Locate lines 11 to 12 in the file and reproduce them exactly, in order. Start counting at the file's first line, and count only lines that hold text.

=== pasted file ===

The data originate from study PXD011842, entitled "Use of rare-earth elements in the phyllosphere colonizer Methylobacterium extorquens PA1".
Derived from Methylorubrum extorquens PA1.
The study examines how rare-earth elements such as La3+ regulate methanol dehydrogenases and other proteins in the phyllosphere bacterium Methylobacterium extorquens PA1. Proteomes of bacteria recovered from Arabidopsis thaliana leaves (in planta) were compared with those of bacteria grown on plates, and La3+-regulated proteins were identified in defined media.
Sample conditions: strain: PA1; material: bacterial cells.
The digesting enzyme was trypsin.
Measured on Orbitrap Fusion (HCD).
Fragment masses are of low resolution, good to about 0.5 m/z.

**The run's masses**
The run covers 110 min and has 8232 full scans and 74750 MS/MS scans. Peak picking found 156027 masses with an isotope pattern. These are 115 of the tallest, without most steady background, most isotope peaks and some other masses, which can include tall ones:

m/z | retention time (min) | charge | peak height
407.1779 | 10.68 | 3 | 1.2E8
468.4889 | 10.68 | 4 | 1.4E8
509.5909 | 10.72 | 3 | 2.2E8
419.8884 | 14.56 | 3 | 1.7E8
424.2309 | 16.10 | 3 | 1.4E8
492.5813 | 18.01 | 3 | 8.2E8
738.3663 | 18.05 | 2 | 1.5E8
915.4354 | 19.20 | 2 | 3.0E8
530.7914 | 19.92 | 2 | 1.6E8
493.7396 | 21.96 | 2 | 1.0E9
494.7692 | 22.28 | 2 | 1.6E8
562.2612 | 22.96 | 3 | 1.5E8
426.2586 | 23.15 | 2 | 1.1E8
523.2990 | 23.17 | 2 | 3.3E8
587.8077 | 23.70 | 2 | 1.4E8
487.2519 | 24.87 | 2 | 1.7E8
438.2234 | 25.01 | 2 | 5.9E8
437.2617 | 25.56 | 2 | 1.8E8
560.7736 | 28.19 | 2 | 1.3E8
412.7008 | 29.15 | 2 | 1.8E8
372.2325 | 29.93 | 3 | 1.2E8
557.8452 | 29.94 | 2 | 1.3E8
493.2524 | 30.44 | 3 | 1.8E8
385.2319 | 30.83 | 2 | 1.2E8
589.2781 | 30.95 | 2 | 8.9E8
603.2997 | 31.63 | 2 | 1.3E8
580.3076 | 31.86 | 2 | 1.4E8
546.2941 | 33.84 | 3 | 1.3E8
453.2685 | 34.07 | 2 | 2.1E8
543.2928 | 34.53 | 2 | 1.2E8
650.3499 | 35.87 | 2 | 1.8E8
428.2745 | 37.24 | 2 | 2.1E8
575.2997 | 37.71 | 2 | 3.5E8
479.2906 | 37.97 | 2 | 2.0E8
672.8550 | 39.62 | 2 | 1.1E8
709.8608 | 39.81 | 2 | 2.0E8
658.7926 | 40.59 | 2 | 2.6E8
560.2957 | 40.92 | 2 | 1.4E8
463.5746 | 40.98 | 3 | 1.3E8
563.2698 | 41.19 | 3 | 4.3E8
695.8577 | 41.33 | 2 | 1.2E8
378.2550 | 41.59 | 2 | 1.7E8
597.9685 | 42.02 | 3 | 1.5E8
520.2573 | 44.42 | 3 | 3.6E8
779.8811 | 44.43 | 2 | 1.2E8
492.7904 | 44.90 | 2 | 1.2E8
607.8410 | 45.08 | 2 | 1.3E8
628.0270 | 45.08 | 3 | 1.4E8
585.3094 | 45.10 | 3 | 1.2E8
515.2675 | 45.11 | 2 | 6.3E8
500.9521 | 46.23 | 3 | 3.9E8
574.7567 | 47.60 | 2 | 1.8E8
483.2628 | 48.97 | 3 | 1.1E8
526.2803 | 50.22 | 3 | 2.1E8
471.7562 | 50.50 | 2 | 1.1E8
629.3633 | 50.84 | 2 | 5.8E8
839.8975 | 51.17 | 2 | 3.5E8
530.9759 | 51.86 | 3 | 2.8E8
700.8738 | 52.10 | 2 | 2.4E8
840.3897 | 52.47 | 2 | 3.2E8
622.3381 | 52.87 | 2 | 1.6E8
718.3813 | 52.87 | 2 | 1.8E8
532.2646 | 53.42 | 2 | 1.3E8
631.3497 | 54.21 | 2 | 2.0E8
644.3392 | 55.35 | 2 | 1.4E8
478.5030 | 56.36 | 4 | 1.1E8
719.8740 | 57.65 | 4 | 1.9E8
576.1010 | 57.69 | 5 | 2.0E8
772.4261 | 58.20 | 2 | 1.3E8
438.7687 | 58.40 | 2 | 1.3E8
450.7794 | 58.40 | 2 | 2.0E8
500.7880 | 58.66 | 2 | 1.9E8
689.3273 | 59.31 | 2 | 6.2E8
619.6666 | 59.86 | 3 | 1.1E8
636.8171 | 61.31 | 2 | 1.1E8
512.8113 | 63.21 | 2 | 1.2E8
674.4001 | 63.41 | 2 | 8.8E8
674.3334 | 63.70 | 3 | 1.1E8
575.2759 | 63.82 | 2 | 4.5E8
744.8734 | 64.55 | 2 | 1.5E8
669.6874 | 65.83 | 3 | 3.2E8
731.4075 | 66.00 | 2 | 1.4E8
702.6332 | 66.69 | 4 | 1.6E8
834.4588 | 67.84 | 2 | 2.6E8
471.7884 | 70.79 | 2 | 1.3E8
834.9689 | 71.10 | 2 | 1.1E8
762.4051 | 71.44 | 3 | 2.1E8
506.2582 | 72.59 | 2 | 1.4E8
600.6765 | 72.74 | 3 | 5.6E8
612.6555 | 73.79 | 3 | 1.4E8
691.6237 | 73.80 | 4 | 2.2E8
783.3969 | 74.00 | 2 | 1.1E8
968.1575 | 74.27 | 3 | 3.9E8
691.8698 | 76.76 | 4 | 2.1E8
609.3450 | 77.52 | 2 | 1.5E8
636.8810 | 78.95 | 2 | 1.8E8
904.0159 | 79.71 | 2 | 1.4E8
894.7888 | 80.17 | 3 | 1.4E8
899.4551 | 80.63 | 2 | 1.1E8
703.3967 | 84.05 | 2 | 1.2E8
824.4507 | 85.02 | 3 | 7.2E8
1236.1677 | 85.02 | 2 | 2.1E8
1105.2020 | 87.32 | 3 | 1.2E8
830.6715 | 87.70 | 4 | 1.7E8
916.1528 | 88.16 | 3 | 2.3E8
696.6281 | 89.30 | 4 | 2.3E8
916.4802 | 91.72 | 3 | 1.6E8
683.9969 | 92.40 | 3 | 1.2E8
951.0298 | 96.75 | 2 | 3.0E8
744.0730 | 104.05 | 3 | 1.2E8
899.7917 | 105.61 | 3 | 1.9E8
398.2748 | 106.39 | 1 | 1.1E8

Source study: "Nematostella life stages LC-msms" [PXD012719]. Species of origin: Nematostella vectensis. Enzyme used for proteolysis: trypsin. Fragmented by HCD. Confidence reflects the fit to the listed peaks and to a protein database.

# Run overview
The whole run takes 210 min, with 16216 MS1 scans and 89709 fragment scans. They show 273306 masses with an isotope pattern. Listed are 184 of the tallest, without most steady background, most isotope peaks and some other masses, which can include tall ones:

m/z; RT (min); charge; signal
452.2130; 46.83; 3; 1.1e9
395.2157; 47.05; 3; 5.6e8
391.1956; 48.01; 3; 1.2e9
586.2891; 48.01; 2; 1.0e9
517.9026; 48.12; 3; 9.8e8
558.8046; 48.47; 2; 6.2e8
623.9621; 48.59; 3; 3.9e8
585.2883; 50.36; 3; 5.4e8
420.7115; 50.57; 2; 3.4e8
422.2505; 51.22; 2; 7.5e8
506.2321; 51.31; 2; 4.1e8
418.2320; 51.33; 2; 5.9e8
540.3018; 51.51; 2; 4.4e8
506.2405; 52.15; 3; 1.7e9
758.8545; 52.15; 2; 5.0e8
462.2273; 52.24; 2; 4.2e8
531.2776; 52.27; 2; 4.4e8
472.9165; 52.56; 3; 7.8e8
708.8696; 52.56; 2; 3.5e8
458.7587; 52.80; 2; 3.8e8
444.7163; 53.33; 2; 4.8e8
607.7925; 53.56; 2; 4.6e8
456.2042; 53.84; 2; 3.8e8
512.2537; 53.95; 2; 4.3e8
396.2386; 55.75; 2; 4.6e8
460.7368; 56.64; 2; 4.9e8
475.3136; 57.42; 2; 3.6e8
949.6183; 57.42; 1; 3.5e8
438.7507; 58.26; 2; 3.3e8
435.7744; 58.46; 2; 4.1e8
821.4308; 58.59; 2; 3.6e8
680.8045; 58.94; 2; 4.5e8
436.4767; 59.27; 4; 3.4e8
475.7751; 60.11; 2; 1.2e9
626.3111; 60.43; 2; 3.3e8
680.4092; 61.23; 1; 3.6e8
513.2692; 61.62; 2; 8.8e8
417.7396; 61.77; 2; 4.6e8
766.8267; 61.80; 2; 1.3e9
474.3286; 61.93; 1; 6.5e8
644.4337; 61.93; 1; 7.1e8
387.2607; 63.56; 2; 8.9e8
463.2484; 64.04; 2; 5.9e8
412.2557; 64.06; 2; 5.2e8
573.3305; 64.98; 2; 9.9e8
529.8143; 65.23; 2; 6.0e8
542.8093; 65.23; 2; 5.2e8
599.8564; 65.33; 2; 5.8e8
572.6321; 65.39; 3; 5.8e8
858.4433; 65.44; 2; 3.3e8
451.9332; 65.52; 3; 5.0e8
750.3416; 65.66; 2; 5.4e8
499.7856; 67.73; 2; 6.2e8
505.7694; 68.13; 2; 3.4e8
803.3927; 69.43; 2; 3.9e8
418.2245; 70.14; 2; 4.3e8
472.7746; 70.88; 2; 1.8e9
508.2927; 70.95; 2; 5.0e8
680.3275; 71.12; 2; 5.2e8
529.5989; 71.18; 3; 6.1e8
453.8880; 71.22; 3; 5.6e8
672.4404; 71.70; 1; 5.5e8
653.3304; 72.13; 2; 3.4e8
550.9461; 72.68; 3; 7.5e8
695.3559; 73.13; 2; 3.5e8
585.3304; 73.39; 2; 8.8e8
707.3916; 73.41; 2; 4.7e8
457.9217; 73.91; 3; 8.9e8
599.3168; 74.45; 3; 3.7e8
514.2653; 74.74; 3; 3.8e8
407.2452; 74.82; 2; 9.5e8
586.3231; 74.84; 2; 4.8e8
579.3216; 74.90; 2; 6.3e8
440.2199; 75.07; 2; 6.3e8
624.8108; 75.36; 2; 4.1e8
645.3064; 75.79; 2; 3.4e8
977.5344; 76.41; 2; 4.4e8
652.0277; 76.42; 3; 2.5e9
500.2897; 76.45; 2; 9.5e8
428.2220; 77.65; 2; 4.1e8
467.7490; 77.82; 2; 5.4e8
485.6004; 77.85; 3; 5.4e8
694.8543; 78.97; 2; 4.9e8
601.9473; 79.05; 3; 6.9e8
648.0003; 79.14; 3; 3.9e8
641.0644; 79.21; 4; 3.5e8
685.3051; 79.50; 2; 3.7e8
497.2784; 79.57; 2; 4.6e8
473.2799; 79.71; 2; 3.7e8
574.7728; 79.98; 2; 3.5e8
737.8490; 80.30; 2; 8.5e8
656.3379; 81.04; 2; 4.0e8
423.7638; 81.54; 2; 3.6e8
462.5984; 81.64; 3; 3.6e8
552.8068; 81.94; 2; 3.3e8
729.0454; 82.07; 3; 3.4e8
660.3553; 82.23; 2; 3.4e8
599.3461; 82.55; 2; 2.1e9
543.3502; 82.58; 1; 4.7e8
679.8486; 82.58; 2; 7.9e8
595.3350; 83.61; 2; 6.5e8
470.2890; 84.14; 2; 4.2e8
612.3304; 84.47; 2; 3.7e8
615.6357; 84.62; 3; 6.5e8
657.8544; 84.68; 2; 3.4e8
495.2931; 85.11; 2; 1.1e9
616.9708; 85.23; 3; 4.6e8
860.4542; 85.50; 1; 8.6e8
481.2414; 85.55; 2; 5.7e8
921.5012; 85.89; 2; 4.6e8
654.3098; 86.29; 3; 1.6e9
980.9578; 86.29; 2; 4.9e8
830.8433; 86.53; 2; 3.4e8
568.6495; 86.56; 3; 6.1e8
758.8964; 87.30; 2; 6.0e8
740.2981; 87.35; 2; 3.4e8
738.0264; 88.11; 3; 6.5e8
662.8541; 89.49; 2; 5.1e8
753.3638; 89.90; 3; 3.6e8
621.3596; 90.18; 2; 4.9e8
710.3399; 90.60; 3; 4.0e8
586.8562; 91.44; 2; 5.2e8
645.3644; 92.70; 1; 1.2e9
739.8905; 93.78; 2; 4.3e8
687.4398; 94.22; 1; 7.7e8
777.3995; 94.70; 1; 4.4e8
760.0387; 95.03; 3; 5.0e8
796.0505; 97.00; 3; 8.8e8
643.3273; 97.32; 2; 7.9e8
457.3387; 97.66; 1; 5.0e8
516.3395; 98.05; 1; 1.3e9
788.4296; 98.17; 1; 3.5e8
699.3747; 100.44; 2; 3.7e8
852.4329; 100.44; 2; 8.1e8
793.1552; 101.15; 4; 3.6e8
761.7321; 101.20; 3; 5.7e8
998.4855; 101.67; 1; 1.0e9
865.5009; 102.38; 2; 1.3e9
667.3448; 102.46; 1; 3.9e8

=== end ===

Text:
407.1779 | 10.68 | 3 | 1.2E8
468.4889 | 10.68 | 4 | 1.4E8